AFTER 11 CONSECUTIVE years delivering third level programmes in Ireland, I have abruptly brushed up against students who remain firmly preoccupied with cookbook exercises, grades, lessons by presentation slides, and credits on transcripts. These conventions arise as part of the the grammar of education in Ireland but for most of the last 10 years, I have taken a creative approach to how I filled my role in higher education. My approach is being challenged at the moment, both from the trenches and from the upper levels. While I know I will have my way, I'm left a little exposed as I plough my own field. That would be a field of knowledge speckled with technology, with cheap data connections linked to treasure troves of reading material and with easy collaboration between fellow students and lecturers. It is a field that has grown as a result of an intellectual revolution. By playing in this field, collaborative skills emerge, sharing gains in respect and connections emerge between school and community.
In my current job, I believe I serve the greater good by considering my place of work as primarily a learning environment, not as a third level institution or organisation. By focusing on cultivating the learning environment, I can elegantly bend the curriculum to blend with the wealth of our emergent digital information network.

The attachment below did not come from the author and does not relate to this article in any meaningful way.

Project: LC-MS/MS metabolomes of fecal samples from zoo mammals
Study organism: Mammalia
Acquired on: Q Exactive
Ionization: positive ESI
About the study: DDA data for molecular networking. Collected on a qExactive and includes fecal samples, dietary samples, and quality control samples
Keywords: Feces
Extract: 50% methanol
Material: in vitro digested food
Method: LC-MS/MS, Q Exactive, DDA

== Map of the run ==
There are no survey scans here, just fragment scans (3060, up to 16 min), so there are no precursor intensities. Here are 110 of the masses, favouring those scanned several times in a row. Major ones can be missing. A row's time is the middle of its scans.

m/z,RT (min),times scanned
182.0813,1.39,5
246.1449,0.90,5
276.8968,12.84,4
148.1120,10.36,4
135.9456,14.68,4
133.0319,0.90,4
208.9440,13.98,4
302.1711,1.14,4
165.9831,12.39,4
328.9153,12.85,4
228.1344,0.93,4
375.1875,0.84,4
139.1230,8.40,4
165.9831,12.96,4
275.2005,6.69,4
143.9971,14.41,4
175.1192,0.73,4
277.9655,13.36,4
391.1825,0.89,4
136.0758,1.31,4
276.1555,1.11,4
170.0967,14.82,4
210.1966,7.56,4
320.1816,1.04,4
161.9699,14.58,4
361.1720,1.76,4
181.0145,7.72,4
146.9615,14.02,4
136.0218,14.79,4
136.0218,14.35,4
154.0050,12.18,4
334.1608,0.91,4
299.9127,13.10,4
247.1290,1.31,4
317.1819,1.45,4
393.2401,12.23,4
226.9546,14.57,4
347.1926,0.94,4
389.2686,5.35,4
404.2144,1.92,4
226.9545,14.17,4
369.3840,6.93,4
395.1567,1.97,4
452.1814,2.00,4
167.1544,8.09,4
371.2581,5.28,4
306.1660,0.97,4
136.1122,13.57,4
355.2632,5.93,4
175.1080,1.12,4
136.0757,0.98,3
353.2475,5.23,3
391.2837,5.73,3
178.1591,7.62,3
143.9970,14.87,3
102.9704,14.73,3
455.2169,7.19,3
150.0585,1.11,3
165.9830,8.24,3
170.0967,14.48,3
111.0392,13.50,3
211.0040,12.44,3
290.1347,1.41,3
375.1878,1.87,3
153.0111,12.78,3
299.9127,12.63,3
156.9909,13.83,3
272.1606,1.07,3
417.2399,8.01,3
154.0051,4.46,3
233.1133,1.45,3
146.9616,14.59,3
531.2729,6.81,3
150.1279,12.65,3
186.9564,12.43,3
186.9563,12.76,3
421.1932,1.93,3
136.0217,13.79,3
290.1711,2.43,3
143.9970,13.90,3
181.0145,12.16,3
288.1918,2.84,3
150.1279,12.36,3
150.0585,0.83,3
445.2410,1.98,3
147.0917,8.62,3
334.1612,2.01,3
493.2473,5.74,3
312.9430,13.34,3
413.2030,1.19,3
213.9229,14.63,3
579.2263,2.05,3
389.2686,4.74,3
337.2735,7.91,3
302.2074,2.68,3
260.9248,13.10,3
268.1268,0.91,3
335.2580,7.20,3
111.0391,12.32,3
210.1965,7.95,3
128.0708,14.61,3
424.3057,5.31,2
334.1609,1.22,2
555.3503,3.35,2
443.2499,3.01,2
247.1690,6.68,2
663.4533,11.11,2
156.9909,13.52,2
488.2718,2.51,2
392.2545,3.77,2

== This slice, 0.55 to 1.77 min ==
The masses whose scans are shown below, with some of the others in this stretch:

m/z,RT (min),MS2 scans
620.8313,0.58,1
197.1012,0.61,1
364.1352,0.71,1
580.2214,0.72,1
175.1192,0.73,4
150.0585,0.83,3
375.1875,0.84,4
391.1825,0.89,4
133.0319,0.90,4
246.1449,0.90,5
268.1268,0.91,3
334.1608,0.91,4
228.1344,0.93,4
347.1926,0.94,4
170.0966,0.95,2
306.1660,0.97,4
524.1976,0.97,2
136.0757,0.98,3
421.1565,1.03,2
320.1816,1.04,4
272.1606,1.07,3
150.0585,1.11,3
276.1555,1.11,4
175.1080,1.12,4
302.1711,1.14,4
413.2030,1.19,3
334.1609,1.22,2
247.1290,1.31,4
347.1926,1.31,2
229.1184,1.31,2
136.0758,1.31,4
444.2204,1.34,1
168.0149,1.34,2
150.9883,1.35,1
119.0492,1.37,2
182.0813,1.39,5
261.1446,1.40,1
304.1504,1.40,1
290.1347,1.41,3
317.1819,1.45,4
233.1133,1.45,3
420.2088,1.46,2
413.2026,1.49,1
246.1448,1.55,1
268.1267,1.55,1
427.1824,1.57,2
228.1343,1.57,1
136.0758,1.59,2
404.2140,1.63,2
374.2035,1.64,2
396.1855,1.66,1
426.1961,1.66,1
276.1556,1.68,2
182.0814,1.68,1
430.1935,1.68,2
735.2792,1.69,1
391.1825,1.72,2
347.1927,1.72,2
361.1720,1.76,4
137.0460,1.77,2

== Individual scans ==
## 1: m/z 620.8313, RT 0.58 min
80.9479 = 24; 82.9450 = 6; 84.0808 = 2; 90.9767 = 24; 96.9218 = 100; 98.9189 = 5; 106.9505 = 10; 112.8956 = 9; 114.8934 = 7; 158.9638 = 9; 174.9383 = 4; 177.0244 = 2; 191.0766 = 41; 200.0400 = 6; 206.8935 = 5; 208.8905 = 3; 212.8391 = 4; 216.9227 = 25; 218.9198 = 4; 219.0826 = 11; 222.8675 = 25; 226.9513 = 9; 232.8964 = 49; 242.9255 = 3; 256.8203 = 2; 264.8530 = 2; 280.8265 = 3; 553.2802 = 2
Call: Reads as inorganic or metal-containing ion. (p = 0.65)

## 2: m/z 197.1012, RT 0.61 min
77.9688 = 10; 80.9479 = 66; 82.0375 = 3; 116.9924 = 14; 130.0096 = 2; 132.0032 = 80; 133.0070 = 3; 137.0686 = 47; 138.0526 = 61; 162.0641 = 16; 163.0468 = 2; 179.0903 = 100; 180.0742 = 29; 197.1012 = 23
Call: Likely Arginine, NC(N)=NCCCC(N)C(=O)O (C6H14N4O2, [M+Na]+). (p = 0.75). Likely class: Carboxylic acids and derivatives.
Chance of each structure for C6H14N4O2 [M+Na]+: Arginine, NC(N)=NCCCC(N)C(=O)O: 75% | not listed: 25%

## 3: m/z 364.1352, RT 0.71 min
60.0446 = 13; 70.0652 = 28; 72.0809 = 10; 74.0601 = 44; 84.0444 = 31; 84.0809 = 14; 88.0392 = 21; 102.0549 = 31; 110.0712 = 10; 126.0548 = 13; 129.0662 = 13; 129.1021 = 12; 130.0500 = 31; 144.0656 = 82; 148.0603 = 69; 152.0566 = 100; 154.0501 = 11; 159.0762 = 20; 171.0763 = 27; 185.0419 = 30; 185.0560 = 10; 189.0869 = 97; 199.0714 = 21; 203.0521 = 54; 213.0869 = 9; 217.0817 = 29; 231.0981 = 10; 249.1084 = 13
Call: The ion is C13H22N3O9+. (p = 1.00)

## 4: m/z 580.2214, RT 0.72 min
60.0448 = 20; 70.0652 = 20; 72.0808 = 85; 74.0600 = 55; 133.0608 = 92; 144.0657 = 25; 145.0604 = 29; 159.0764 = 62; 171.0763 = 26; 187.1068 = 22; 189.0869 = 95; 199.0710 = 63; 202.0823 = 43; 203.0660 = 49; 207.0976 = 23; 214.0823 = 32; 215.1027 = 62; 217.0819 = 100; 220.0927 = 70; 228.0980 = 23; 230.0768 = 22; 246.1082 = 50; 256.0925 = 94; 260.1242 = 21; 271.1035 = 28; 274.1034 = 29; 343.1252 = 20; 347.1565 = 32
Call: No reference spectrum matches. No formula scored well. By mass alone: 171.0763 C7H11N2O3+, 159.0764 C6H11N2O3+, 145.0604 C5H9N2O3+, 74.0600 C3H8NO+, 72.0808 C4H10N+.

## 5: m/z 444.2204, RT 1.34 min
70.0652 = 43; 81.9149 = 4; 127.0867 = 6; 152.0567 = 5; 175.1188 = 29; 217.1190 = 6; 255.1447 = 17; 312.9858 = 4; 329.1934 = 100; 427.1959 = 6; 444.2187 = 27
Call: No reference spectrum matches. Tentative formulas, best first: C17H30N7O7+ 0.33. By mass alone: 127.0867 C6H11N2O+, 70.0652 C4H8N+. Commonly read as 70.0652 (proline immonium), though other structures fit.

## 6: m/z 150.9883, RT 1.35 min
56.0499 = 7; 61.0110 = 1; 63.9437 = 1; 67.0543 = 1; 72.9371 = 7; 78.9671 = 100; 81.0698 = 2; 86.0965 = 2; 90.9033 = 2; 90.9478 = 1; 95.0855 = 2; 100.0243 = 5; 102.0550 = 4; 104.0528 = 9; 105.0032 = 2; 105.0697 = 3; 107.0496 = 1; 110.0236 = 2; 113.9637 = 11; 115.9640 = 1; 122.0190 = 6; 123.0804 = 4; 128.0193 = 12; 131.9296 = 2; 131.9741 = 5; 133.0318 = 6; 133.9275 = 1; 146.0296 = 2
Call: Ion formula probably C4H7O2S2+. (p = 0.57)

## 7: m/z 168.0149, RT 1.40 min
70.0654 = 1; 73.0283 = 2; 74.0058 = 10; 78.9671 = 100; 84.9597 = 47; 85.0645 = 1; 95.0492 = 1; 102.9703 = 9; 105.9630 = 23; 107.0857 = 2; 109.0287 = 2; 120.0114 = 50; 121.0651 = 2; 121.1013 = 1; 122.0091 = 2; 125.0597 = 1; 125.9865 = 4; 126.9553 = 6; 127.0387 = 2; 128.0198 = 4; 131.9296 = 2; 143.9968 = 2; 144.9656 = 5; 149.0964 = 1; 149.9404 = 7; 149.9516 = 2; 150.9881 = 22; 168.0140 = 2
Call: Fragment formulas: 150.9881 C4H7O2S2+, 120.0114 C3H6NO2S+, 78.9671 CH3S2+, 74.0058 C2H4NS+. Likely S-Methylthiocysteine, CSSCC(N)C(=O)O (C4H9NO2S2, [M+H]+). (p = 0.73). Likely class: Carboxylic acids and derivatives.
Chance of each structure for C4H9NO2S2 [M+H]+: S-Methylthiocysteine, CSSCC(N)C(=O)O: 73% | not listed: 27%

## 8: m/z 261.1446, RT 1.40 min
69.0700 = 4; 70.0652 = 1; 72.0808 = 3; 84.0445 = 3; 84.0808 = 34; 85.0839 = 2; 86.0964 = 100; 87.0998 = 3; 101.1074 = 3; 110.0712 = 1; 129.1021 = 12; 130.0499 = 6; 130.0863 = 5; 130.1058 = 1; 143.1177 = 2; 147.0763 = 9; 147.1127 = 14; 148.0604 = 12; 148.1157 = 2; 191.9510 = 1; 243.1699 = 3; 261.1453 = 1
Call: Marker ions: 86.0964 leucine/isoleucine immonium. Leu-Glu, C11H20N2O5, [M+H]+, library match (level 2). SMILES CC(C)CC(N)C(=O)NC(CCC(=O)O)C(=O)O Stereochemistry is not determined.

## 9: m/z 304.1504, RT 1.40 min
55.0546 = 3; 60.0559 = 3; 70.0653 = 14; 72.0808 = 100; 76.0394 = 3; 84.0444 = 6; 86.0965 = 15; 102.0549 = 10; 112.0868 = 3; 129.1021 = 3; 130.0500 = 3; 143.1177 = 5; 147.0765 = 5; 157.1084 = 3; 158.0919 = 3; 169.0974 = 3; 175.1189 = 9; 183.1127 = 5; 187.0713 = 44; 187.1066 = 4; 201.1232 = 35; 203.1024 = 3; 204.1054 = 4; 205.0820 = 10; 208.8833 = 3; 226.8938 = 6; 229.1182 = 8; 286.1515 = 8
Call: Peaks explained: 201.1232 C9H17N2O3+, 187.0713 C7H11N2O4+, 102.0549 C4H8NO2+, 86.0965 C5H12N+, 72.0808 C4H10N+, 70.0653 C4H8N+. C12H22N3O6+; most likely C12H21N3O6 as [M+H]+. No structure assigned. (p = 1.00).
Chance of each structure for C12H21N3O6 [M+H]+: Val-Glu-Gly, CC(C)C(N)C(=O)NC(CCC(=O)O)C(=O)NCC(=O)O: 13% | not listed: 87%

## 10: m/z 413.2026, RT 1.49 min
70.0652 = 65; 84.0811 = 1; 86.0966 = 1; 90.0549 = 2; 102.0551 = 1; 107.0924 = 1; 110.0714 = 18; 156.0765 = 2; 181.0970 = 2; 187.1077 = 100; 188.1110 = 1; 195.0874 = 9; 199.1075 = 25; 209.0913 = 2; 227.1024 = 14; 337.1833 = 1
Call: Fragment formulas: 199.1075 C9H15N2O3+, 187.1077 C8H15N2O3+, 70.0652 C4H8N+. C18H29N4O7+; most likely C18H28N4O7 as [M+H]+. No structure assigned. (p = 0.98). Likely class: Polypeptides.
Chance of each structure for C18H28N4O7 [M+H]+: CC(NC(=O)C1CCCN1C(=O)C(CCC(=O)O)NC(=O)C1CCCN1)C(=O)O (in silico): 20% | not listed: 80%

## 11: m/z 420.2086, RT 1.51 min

This is clearly a new culture of learning. And as students in their final two years of a BSc degree will see, this new culture imposes a fundamentally different production system than they might have expected in the industrial era. Instead of the industrial era's vertical and horizontal integration within a bureaucracy, the culture of learning that I embrace is essentially a network. Its success depends upon webs of expertise spun around relationships between peers.
Since I believe in this new culture of learning, I have changed the paradigm from teaching to learning. This has opened me to challenges from peers and students. In my present position, a major reorganisation this summer will impose a political decision on Tipperary Institute. Unwavering faith in market solutions and data‐driven decisions will prevail as we fold into the Limerick Institute of Technology. When the dust settles and new eyes look at classroom practical exercises and instructional techniques, I could be called to question about how I have redesigned learning. That would be a normal result because those who teach are meant to conform to approved structures and to follow standard operating procedures.
Fortunately, I cut my teeth in the largest office bulding in the States. I know how organisational dynamics work. I am adept at systems design and the politics of institutional change. And I feel very empowered with my persuasive and creative skills.
Charles Taylor Kerchner -- "A New Culture of Learning: John Dewey Meets the Internet"
John Seely Brown -- A New Culture of Learning ISBN 978-1456458881